United States District Court, N.D. Alabama, Middle Division
For Kevin Box, as Personal Representative of the Estate of Kenneth Box, Kevin Box, Individually, Katrina Evatt, Individually, Plaintiffs: Ariel S Blocker, David P Martin, Jason E Burgett, THE MARTIN LAW GROUP LLC, Tuscaloosa, AL.
For The Goodyear Tire & Rubber Company, Defendant: Daniel L Bell, DANIEL L. BELL CO. LPA, Akron, OH; Kimberly R Ward, JACKSON LEWIS P.C., Birmingham, AL.
For The Goodyear Tire & Rubber Company 1950 Pension Plan, Wingfoot Corporation, as Trustee of the 1950 Pension Plan, Defendants: Daniel L Bell, LEAD ATTORNEY, DANIEL L. BELL CO. LPA, Akron, OH.
MADELINE HUGHES HAIKALA, UNITED STATES DISTRICT JUDGE.
This is an ERISA action. Plaintiff Kevin Box, individually and as the representative for the Estate of Kenneth Box, and plaintiff Katrina Evatt seek pension benefits under defendant Goodyear Tire & Rubber Company's 1950 Pension Plan. Plaintiffs are the children of Kenneth Box. Mr. Box was an employee of Goodyear from September 5, 1975 until August 5, 2003, and he participated in the company's pension plan. On August 5, 2003, Mr. Box was shot and killed by his wife, Barbara A. Box.
At the time of his death, Mr. Box was an active Goodyear employee and was not receiving benefits under the pension plan. The Goodyear pension plan is a defined benefit plan. The plan provides a qualified pre-retirement survivor annuity (" QPSA" ) benefit for the surviving spouse of a vested plan participant who dies before he is eligible to receive his pension benefit.
Plaintiffs argue that the pre-retirement spousal benefit should be paid either to the estate of Kenneth Box or to Mr. Box's heirs because Mrs. Box is not eligible for the benefit. Goodyear agrees that Mrs. Box is not eligible for the benefit but argues that because the plan provides no contingent beneficiary for the QPSA, the pre-retirement spousal benefit is not payable
to any person, not even Mr. Box's estate or his heirs. This Court must determine whether Goodyear must pay the pre-retirement spousal benefit under the terms of the plan.
I. ERISA STANDARD OF REVIEW
The Eleventh Circuit has formulated a multi-step framework for courts reviewing an ERISA plan administrator's benefits decisions:
(1) Apply the de novo standard to determine whether the claim administrator's benefits-denial decision is " wrong" (i.e., the court disagrees with the administrator's decision); if it is not, then end the inquiry and affirm the decision.
(2) If the administrator's decision in fact is " de novo wrong," then determine whether he was vested with discretion in reviewing claims; if not, end judicial inquiry and reverse the decision.
(3) If the administrator's decision is " de novo wrong" and he was vested with discretion in reviewing claims, then determine whether " reasonable" grounds supported it (hence, review his decision under the more deferential arbitrary and capricious standard).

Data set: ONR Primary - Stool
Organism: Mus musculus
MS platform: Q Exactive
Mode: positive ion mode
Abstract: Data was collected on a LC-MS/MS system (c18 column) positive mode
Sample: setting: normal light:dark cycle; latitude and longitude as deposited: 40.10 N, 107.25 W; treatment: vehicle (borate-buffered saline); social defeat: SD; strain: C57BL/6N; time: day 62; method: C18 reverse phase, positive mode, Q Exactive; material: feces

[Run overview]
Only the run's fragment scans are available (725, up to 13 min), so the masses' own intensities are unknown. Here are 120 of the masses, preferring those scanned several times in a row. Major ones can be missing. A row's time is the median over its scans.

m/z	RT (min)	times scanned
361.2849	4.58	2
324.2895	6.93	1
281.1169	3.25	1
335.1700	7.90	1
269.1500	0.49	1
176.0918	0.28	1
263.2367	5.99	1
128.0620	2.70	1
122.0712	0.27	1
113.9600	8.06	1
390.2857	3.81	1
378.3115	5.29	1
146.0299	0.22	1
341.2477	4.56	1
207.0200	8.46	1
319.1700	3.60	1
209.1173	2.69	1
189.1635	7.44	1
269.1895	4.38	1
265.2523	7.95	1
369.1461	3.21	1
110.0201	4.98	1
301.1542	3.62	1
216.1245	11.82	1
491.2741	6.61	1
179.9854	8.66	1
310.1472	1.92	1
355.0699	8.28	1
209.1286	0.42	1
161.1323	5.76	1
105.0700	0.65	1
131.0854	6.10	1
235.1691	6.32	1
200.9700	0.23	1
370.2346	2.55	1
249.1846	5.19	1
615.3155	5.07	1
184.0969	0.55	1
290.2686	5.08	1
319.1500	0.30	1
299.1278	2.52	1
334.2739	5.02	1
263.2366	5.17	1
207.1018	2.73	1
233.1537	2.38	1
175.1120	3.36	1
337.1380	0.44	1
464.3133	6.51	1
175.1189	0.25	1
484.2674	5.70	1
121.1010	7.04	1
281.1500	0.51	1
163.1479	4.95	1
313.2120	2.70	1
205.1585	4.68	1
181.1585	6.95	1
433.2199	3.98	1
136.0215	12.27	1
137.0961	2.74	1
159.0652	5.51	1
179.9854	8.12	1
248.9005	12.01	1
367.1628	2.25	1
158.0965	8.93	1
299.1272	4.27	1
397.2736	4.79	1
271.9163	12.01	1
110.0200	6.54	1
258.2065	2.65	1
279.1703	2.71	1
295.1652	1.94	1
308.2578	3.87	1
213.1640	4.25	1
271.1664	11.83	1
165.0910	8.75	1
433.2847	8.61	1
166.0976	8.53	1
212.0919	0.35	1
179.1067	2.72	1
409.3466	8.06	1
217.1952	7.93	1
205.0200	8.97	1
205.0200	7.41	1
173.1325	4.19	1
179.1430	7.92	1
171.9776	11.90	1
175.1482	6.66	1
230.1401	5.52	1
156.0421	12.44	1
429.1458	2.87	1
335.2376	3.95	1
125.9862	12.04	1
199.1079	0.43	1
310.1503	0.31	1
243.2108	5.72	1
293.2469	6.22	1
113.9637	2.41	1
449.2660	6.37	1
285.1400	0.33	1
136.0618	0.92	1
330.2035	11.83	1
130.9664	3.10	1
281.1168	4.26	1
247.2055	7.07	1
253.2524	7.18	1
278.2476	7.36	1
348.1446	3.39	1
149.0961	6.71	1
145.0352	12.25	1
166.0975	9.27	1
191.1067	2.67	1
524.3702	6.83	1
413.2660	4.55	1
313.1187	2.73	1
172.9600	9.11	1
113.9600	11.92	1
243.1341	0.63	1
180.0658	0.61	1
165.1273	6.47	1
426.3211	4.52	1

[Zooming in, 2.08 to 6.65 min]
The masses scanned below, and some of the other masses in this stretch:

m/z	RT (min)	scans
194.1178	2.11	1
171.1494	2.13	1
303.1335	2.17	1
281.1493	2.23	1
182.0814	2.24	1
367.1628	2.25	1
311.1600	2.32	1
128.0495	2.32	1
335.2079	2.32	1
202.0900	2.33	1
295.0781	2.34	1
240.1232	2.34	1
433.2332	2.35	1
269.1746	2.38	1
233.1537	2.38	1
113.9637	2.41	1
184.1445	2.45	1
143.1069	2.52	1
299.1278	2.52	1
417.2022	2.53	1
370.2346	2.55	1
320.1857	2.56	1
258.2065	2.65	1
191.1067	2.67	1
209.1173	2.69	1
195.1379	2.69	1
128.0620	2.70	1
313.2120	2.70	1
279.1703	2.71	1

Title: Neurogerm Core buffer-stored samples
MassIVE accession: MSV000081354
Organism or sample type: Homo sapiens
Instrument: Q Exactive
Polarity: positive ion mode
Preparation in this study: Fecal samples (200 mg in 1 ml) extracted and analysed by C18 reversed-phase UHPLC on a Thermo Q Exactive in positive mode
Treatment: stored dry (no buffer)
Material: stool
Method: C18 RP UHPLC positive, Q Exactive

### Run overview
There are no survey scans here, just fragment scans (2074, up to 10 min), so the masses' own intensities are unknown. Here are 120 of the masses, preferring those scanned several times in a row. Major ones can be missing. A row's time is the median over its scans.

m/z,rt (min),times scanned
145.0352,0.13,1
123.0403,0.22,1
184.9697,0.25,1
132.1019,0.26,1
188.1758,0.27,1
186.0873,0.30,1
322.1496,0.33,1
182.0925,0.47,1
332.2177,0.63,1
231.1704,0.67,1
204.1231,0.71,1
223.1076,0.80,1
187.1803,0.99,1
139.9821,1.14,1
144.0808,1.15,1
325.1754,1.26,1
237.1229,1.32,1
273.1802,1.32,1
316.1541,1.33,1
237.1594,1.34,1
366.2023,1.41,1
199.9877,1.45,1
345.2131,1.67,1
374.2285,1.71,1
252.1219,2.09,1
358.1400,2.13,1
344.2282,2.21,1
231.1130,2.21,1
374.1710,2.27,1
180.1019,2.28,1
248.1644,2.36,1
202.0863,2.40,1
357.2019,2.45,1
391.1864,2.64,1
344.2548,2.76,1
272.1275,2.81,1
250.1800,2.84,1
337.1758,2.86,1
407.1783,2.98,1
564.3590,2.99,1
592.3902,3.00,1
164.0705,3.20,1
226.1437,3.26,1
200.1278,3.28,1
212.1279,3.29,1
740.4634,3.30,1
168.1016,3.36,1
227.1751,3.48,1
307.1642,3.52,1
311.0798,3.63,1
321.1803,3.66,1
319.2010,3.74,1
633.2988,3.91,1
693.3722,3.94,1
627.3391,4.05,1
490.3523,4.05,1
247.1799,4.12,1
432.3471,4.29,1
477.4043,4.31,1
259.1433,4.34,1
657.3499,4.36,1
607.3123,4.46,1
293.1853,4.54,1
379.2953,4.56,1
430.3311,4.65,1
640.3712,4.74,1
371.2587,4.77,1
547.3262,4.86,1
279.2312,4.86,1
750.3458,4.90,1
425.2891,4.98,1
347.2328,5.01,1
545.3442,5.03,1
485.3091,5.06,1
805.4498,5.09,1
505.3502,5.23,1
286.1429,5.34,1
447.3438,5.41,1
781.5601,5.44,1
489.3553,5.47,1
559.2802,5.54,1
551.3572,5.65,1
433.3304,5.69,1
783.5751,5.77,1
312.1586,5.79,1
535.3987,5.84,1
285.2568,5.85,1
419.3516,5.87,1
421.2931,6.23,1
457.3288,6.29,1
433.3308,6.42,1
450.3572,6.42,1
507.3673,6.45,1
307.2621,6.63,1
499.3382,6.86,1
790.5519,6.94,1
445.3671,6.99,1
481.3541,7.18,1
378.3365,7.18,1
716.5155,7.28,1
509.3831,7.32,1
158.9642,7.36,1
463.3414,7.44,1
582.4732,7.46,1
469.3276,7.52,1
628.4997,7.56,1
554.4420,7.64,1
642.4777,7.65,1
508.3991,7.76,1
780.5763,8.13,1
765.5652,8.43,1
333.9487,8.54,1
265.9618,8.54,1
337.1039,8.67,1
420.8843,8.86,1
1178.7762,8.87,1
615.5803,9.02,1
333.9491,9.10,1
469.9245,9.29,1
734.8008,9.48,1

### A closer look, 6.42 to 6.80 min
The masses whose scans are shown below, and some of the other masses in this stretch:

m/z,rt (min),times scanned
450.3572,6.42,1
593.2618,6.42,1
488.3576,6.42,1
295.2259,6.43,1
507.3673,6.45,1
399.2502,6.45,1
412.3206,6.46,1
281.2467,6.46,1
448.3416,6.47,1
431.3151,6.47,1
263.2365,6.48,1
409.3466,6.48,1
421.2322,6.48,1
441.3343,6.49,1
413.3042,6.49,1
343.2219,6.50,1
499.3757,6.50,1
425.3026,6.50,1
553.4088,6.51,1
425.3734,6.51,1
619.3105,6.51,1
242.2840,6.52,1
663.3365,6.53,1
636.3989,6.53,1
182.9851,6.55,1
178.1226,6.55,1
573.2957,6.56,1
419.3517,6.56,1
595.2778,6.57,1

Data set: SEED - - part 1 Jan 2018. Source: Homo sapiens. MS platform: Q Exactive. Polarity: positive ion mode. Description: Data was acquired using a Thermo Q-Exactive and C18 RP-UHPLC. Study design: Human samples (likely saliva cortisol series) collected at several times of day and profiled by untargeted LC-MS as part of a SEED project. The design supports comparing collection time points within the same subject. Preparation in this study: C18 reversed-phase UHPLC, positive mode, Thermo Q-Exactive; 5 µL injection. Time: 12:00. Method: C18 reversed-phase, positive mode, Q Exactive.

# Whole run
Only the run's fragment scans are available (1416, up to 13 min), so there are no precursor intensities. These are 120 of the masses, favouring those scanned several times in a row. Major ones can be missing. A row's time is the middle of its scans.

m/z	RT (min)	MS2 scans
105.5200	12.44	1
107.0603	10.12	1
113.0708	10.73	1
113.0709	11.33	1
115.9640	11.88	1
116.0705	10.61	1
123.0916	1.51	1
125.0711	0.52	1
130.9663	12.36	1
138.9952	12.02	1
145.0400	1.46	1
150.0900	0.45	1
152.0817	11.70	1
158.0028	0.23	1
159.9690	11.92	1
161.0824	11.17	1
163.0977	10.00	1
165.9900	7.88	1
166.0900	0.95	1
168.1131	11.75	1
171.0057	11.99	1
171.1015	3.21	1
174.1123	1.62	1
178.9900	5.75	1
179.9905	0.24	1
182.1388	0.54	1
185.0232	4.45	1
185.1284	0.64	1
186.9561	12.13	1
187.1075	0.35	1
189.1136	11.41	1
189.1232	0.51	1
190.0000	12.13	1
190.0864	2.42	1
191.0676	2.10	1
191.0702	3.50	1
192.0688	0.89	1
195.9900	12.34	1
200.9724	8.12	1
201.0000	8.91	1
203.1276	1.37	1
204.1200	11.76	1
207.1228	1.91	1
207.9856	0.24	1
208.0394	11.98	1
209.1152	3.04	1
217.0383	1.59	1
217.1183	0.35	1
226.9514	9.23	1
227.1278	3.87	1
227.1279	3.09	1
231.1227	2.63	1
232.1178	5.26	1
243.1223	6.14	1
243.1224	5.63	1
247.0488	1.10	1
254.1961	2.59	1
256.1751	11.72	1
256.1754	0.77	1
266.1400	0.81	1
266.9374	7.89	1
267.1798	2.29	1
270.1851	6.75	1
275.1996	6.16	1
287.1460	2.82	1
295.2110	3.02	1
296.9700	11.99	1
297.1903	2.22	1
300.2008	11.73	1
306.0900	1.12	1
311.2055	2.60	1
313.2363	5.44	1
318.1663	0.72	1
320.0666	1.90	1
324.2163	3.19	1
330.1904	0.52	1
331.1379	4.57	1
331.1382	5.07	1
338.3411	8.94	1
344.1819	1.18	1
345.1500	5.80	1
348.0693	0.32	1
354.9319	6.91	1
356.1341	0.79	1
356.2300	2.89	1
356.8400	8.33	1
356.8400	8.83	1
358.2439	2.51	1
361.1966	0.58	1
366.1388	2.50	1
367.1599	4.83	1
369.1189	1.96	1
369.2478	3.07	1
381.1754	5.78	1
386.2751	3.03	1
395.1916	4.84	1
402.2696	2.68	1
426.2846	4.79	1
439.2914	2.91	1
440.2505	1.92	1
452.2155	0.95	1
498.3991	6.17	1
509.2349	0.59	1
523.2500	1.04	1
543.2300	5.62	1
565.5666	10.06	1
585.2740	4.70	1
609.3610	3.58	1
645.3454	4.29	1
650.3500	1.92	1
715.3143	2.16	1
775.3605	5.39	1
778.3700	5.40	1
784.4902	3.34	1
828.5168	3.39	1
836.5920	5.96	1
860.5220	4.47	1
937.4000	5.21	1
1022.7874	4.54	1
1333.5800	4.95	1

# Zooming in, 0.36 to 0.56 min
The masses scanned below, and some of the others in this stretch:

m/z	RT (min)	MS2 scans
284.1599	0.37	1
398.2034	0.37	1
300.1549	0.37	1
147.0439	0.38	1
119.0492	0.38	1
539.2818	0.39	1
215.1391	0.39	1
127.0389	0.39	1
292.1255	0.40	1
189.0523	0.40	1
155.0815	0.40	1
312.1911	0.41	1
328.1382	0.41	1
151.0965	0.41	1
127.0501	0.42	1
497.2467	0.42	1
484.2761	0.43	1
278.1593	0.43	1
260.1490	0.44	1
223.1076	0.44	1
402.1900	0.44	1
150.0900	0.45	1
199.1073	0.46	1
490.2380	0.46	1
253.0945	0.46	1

(4) If no reasonable grounds exist, then end the inquiry and reverse the administrator's decision; if reasonable grounds do exist, then determine if he operated under a conflict of interest.
(5) If there is no conflict, then end the inquiry and affirm the decision.
(6) If there is a conflict, the conflict should merely be a factor for the court to take into account when determining whether an administrator's decision was arbitrary and capricious.
Blankenship v. Metro. Life Ins. Co., 644 F.3d 1350, 1355 (11th Cir. 2011). All steps of the analysis are " potentially at issue" when a plan vests discretion in the plan administrator to make benefits determinations. Id. at 1356, n. 7. The plaintiffs bear the burden of proving that they are entitled to ERISA benefits under the plan. Horton v. Reliance Std. Life Ins. Co., 141 F.3d 1038, 1040 (11th Cir. 1998).
II. FACTUAL BACKGROUND
A. The Plan
Goodyear's plan is a " pension plan" as that term is defined in ERISA, 29 U.S.C. § 1002(2)(A). (Doc. 14-1, p. 8). The plan designates a " Pension Board" to administer the plan. (Doc. 14-9, p. 4). The plan vests the Pension Board with discretionary power over every facet of plan administration. ( Id.).
Before a claim reaches the Pension Board in the administrative review process, a plan administrator determines whether to accept or deny a claim for benefits under the pension plan. (Doc. 14-4, pp. 48-49). If a plan administrator denies a claim for pension benefits, then the claimant may appeal using the plan's administrative review process. ( Id. at 47-48). The plan's administrative review process consists of two levels. The " Benefits Review Committee" conducts the first level of review, and the Pension Board, which ...